The present document is the outcome of the study on use cases and potential new requirements for 5GS support of mobile base station relays mounted on vehicles, using 5G NR over the radio links toward UEs and macro RAN (connected to 5GC). This study covers aspects related to:
Vehicle base station relays providing service to UEs inside the vehicle or in the vicinity of the vehicle;
End-to-end service continuity during mobility scenarios (including mobility of the relays);
Provisioning, policies and control, e.g. for
Provisioning of spectrum used by the relays, geographic area restrictions;
Control of relay operation, UEs access and connectivity via relays.
Aspects related to roaming of relays, security, regulatory requirements (e.g. for emergency services), charging, spectrum interference.
Gap analysis between the identified requirements and existing 5GS requirements or functionalities.
The following documents contain provisions which, through reference in this text, constitute provisions of the present document.
References are either specific (identified by date of publication, edition number, version number, etc.) or non-specific.
For a specific reference, subsequent revisions do not apply.
For a non-specific reference, the latest version applies. In the case of a reference to a 3GPP document (including a GSM document), a non-specific reference implicitly refers to the latest version of that document in the same Release as the present document.
For the purposes of the present document, the terms and definitions given in TR 21.905 and the following apply. A term defined in the present document takes precedence over the definition of the same term, if any, in TR 21.905.
For the purposes of the present document, the abbreviations given in TR 21.905 and the following apply. An abbreviation defined in the present document takes precedence over the definition of the same abbreviation, if any, in TR 21.905.
Demand for improved 5G cellular coverage and connectivity continues to increase, which may be challenging in many outdoor and mobility scenarios. In some outdoor environments, the availability of vehicles equipped with mobile base station relays, either following a certain known/predictable itinerary (e.g. buses, trams, etc), or situated in convenient locations (e.g. outside stadiums, hot-spot areas, or emergency sites), could provide very opportunistic boost to cellular coverage and capacity when/where needed. Those relays, using 5G wireless backhaul toward the macro network, could indeed offer better 5G coverage and connectivity to neighbouring UEs. Vehicle relays are obviously very suitable also for improving connectivity for users or devices inside the vehicle itself, in different environments, e.g. for passengers in buses, car/taxi, or trains, ad-hoc/professional personnel or equipment. Yet other target scenarios are where vehicle relays can be used for reaching users or devices that would otherwise have no or very poor macro coverage, e.g. in case of first responders dislocated in indoor buildings/areas, using 5G relays placed on their nearby/outside vehicles to get required 5G coverage and connectivity.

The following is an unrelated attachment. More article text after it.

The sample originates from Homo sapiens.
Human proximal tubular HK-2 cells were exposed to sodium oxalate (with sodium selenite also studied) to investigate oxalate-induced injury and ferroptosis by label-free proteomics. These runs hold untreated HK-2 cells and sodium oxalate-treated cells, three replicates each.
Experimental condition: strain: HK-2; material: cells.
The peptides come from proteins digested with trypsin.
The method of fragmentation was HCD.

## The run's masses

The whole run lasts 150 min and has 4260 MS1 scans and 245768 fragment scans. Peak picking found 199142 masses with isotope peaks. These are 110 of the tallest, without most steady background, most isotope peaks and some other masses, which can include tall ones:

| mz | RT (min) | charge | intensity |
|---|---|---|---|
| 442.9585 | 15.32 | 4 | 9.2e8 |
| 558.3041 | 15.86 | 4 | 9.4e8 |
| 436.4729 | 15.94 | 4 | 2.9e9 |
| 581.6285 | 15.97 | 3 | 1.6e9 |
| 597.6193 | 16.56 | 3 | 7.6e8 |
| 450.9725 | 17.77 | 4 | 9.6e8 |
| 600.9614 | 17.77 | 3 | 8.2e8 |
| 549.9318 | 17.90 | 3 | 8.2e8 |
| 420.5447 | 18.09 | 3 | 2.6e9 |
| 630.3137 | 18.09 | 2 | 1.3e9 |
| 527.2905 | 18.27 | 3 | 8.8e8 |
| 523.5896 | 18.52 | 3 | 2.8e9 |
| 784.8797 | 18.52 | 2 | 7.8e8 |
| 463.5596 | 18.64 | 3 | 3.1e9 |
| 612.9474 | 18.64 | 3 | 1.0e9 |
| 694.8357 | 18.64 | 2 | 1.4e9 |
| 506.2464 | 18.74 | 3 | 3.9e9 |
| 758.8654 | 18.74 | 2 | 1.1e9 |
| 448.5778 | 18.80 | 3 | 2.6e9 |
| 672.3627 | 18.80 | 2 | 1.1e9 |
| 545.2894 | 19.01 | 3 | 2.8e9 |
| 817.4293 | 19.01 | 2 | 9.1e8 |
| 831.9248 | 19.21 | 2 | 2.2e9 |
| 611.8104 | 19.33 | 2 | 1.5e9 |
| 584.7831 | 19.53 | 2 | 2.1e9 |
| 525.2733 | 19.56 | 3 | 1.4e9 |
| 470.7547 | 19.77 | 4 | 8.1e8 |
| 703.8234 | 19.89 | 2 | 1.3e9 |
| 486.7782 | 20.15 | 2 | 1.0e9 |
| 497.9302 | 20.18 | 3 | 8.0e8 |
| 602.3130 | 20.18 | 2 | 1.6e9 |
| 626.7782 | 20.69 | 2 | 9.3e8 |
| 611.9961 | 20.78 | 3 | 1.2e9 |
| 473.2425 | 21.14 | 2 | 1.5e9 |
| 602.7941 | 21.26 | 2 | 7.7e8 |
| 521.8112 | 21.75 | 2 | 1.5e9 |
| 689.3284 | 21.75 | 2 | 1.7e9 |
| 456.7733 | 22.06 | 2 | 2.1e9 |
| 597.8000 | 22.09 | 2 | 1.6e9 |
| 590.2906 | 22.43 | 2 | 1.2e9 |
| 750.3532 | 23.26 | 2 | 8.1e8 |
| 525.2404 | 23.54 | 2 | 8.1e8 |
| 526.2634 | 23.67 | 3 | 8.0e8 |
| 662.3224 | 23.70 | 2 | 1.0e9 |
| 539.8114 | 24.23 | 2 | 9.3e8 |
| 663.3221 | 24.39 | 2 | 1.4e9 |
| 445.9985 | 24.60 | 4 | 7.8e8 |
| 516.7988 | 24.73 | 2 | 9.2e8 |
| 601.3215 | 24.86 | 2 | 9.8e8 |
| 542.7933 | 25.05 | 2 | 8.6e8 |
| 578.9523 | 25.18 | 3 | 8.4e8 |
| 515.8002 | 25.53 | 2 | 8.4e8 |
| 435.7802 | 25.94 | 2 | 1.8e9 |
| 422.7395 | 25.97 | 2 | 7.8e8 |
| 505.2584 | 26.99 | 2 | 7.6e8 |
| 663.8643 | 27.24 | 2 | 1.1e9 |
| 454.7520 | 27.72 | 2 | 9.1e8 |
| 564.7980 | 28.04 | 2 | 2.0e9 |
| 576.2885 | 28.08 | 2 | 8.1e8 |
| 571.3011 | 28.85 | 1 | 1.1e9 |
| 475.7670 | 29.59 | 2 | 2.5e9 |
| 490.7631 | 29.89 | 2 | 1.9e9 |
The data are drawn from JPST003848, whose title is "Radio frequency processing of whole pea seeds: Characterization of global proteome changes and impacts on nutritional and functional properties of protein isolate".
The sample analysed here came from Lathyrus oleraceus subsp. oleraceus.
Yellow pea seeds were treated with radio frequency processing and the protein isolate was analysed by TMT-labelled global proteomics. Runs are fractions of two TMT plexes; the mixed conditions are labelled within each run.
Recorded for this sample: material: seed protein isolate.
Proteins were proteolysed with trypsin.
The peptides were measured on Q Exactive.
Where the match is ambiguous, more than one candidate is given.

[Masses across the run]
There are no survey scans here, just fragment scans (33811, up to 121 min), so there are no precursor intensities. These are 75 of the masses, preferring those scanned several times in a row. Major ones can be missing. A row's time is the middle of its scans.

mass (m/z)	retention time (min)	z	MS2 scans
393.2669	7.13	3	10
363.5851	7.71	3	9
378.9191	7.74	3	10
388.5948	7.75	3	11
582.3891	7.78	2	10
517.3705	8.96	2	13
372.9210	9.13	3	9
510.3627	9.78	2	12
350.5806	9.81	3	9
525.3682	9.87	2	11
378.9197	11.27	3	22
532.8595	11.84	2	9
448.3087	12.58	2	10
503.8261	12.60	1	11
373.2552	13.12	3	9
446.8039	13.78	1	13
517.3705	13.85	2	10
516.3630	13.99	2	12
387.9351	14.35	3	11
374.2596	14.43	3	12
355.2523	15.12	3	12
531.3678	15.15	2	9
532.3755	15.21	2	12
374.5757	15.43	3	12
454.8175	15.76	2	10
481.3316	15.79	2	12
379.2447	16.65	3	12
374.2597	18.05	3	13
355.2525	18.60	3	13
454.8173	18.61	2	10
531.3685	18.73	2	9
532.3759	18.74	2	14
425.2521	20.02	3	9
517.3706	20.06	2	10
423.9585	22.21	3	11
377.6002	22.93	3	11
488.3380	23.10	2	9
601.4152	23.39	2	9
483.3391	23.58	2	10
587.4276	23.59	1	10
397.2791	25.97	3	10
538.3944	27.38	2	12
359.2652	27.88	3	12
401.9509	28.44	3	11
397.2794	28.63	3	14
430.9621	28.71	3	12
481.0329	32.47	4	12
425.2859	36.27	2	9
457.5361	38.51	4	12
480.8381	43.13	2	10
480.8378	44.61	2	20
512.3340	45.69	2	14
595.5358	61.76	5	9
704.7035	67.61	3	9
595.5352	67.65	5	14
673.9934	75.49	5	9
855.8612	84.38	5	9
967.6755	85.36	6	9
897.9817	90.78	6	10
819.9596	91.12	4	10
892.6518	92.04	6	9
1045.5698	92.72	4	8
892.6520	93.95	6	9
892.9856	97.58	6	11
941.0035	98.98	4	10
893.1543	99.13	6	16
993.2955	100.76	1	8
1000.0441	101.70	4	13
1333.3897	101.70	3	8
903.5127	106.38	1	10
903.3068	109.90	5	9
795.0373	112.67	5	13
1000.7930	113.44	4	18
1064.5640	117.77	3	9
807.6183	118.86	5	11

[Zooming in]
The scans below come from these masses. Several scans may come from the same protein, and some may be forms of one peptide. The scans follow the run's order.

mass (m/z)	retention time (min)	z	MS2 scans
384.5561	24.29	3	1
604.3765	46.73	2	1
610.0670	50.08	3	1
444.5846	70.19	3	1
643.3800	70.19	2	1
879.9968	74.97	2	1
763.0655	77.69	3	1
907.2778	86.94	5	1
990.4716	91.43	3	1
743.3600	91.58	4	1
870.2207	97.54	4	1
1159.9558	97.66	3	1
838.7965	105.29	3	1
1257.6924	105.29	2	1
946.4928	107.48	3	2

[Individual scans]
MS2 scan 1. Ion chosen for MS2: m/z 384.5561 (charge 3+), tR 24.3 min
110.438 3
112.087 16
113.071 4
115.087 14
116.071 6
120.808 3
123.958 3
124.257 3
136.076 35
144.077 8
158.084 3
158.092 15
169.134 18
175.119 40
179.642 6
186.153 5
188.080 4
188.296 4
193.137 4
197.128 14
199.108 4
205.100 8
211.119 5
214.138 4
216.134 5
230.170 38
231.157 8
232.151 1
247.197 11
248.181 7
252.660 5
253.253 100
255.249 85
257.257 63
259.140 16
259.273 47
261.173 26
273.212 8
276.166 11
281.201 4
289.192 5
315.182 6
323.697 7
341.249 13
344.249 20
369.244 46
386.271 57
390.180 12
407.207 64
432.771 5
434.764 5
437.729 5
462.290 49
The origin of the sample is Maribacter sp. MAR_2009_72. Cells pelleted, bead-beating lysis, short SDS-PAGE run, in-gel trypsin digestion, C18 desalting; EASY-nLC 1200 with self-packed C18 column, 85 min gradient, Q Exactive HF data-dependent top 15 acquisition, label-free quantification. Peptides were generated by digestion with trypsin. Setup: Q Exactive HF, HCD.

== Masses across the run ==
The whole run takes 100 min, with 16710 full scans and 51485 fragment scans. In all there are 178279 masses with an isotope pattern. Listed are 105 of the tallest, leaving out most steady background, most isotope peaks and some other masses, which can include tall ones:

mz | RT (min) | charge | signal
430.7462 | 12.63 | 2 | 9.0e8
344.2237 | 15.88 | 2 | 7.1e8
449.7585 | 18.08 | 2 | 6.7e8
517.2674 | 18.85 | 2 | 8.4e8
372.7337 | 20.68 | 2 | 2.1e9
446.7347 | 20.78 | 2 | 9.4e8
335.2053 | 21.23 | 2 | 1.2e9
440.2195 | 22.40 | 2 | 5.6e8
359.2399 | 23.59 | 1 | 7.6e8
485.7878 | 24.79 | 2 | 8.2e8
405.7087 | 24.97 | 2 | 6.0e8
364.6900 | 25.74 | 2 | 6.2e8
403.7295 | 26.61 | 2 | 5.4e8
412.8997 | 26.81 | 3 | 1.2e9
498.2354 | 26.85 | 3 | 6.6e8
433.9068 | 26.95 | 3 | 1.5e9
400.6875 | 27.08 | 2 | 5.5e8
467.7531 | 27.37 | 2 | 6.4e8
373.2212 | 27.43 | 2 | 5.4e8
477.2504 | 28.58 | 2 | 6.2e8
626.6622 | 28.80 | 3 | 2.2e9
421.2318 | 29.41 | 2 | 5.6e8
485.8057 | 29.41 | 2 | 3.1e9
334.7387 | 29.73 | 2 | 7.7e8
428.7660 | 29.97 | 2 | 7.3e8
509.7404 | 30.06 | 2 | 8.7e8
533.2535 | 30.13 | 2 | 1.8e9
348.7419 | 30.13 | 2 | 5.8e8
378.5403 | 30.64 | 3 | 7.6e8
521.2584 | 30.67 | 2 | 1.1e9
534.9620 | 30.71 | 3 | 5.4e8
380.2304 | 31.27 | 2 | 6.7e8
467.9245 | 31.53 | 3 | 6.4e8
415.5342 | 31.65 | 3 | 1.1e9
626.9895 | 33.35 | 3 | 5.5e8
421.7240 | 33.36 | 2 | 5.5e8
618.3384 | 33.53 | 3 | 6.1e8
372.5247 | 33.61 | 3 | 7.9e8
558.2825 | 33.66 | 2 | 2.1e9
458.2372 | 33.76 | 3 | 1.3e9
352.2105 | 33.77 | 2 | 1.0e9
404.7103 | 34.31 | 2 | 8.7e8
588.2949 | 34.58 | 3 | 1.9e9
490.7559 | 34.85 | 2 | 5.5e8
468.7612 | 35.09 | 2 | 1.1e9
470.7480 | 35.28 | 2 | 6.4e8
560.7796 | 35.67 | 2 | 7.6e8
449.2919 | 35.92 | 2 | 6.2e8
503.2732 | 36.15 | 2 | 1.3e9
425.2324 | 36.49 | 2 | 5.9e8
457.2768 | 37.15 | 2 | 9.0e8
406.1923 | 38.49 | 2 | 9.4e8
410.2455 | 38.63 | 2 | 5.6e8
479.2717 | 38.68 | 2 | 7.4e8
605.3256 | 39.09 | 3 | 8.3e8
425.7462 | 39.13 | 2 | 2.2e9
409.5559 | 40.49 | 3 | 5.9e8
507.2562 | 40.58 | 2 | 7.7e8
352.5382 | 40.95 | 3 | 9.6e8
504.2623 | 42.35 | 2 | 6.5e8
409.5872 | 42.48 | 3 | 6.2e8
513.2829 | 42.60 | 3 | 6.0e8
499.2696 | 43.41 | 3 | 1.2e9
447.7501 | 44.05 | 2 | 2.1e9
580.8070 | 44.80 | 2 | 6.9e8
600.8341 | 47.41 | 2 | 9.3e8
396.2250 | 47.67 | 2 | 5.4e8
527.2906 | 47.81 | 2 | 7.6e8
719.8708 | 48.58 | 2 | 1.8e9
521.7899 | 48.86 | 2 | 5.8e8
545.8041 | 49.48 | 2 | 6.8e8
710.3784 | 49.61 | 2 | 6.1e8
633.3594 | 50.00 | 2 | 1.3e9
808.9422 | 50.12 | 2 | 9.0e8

The technical benefits of using vehicle relays include, among others, the ability of the BS relay to get better macro coverage than a nearby UE, e.g exploiting better RF/antenna and power capabilities. Besides the value for network operators and end users, worthy incentives could be found for other parties as well, e.g. for vehicles manufacturers, vehicle/fleet owners or providers, to install and operate relays in their vehicles.
In the context of this TR, from a high-level 5G system point of view, the target scenarios include moving vehicles equipped with small on board base station (BS) relays providing 5G coverage and communication to UEs (inside the vehicle and/or in its vicinity), and connected wirelessly to the 5G network via RAN (donor) nodes.
As shown in the figure above, the main connectivity assumptions are:
5G NR is used for the radio link between mobile BS relay and donor RAN node, as well as the radio link between BS relay and UE.
The mobile BS relay connects, via donor RAN node, to the 5G Core network (5GC).
Single-hop relay is the main/baseline scenario (multi-hop can be a possible option)
The study intends to cover use cases of BS relays mounted on ground/land type of mobile vehicles; nevertheless, some potential requirements may be general (for a "mobile base station relay"), i.e. could apply to BS relays mounted on different types of moving vehicles or devices.
In the paragraphs that follow, next section (clause 5) captures several identified use cases and new potential requirements, covering (among others): basic operation of vehicle relays, relay configuration, UE access control, optimized connectivity and mobility, load balancing, support of location services, QoS and charging, service continuity during mobility (between relay and macro, or among relays or when macro node changes), multi-connectivity, ad-hoc coverage and topologies (e.g. for public safety), RAN/relay sharing, satellite backhauling.
In addition to those, clause 6 covers further aspects and requirements, e.g. about support of roaming, regulatory requirements, emergency services, security, priority services.
The two concluding sections (clause 7 and clause 8) contain the list of consolidated new potential requirements, from all use cases, and the final TR recommendations.